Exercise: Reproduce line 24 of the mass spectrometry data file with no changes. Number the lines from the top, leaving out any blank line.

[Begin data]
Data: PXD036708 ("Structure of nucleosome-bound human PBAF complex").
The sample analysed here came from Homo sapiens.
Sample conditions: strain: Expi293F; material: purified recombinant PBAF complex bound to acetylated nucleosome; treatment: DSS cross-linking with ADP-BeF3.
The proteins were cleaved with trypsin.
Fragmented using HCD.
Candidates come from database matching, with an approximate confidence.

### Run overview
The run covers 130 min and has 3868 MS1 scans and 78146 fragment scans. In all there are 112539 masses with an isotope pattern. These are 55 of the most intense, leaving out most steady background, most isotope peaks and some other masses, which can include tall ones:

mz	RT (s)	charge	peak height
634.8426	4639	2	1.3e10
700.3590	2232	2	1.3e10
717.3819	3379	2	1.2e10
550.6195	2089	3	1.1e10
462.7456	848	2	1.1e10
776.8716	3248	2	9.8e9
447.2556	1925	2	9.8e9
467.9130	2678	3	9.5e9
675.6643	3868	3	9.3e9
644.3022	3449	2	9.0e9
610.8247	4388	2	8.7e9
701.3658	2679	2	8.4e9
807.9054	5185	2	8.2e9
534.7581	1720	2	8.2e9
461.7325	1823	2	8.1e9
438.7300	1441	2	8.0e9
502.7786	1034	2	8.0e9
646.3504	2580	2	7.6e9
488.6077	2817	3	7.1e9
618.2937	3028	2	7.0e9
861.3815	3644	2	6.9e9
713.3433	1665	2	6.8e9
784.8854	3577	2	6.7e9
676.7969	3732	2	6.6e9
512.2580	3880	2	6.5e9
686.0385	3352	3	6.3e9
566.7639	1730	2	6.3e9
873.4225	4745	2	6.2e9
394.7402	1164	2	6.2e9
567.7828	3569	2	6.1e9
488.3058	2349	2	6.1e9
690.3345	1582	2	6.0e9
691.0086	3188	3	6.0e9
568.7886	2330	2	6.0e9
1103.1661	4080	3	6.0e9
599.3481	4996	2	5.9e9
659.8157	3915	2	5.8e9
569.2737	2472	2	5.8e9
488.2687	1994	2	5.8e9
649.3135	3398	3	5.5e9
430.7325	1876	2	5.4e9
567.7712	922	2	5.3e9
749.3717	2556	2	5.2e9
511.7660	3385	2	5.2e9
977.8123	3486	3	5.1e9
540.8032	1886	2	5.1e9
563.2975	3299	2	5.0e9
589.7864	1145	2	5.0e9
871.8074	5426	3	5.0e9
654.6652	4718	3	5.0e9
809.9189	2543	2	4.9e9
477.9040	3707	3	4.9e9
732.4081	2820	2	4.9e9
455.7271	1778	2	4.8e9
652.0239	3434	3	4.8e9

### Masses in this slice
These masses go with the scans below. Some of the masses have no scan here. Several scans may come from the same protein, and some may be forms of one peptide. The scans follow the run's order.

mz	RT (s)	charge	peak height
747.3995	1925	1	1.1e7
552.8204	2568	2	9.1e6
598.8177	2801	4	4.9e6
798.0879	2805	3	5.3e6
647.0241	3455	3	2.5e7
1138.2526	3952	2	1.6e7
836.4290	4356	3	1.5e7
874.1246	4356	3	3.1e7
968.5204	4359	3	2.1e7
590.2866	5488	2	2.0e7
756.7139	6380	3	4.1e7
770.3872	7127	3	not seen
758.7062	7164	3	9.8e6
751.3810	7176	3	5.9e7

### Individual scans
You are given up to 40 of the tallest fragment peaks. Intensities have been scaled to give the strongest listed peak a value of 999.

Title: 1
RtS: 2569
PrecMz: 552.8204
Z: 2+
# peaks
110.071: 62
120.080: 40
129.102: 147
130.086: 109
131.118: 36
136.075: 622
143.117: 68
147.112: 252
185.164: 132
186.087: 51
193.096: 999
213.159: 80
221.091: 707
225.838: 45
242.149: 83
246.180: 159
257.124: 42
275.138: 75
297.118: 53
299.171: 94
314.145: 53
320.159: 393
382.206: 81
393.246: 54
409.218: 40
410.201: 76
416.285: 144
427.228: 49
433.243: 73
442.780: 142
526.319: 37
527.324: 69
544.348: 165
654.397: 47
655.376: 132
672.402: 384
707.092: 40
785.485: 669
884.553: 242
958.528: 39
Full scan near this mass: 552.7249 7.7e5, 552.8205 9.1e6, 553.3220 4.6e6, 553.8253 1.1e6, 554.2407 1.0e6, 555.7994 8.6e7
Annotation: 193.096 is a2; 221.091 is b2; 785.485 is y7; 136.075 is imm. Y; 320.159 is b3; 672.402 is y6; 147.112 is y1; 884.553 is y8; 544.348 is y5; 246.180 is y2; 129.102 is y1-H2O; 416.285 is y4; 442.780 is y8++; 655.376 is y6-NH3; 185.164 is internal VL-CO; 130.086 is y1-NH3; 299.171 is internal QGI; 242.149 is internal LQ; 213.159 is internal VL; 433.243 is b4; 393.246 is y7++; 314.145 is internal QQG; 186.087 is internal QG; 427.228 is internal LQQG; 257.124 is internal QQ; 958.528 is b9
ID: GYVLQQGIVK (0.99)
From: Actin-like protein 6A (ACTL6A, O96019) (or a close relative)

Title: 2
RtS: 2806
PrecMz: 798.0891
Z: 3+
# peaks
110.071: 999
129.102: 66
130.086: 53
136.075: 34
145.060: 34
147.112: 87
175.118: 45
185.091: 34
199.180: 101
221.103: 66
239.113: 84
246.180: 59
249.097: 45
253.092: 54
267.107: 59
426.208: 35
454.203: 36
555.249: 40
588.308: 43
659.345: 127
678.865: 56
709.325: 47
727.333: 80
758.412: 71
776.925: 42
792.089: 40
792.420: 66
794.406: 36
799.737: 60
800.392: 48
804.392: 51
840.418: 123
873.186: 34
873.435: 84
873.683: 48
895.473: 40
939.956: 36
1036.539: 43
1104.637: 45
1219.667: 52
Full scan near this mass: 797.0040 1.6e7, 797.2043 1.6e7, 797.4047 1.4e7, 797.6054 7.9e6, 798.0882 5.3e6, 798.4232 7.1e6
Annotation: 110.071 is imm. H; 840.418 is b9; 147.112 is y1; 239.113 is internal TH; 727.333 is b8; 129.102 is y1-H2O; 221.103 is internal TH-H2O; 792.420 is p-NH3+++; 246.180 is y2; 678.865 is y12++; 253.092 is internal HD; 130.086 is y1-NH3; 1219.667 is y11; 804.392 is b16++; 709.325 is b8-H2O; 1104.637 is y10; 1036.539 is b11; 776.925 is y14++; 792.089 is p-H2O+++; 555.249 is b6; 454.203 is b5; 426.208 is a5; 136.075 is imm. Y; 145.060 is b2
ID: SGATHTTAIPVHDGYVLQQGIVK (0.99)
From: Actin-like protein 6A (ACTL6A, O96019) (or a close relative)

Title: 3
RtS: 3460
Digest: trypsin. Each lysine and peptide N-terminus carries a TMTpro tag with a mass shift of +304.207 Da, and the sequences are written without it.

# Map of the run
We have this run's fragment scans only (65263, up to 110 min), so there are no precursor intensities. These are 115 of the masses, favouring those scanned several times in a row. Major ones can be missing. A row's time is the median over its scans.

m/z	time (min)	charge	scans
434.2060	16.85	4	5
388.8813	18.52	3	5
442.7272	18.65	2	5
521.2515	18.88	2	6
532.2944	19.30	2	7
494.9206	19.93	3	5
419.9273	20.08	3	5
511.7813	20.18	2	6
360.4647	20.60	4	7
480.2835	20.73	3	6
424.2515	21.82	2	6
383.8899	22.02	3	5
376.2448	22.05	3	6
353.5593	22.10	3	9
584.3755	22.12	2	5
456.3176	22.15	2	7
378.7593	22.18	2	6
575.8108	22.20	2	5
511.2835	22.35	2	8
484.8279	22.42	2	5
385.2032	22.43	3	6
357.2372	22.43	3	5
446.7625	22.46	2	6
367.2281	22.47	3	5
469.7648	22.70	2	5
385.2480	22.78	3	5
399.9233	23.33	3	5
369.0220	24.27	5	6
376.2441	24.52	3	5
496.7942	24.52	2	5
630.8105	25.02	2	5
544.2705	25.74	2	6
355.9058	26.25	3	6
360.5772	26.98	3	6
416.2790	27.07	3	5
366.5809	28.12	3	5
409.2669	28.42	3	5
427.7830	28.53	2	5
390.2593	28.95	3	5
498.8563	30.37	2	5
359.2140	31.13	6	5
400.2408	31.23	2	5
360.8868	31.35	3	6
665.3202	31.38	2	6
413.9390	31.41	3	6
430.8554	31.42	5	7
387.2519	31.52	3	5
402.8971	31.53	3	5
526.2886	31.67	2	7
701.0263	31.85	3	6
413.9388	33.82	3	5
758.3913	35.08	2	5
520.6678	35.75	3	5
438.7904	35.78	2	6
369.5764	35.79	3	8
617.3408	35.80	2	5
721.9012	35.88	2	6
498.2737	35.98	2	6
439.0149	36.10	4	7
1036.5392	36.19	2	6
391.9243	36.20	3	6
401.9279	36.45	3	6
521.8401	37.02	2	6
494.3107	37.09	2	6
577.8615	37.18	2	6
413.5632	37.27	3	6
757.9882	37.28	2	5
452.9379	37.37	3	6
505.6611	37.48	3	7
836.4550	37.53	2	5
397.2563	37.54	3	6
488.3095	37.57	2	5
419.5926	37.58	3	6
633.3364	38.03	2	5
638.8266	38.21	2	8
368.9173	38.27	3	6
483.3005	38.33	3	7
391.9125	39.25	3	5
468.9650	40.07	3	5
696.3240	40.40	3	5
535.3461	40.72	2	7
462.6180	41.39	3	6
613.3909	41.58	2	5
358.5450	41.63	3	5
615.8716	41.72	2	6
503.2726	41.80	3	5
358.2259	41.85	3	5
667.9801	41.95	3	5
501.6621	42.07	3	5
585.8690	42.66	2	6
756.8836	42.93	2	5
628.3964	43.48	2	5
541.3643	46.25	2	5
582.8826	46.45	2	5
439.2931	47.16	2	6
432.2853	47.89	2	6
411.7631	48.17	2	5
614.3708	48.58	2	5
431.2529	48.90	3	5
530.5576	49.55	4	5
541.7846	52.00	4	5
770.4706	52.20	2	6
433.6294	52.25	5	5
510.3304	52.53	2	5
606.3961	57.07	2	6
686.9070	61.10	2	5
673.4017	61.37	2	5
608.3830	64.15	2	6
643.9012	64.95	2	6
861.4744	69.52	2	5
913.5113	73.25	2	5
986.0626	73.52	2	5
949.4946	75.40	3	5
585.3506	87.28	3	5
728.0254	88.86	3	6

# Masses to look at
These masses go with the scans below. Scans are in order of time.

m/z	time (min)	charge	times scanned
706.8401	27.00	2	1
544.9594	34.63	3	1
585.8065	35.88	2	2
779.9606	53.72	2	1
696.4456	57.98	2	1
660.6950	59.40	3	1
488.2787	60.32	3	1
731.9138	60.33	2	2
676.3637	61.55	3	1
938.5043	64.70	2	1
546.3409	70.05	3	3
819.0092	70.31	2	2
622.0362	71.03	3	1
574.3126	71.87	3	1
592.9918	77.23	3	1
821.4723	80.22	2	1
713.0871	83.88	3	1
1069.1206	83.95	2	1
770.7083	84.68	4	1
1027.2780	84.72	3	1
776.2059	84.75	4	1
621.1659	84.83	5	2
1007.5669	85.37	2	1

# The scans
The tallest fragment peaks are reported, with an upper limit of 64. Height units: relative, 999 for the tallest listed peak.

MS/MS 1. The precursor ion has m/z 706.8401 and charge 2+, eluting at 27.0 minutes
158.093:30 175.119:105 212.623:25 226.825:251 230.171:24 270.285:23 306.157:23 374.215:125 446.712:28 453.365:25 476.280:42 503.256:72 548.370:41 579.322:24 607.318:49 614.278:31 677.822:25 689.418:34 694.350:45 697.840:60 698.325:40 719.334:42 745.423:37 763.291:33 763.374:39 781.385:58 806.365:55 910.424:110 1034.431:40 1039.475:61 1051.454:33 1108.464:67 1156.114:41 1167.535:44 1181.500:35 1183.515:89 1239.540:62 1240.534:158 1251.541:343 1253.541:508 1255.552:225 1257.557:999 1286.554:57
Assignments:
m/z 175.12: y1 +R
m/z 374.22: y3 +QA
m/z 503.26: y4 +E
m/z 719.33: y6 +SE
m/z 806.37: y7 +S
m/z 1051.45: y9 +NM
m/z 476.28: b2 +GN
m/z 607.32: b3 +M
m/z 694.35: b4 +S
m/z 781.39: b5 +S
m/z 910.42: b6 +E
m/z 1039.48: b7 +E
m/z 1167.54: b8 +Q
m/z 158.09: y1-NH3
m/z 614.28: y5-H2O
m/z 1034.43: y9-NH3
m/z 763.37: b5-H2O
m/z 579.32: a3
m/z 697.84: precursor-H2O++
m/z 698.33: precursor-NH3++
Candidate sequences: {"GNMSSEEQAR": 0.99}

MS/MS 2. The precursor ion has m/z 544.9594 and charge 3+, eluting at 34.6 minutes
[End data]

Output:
461.7325	1823	2	8.1e9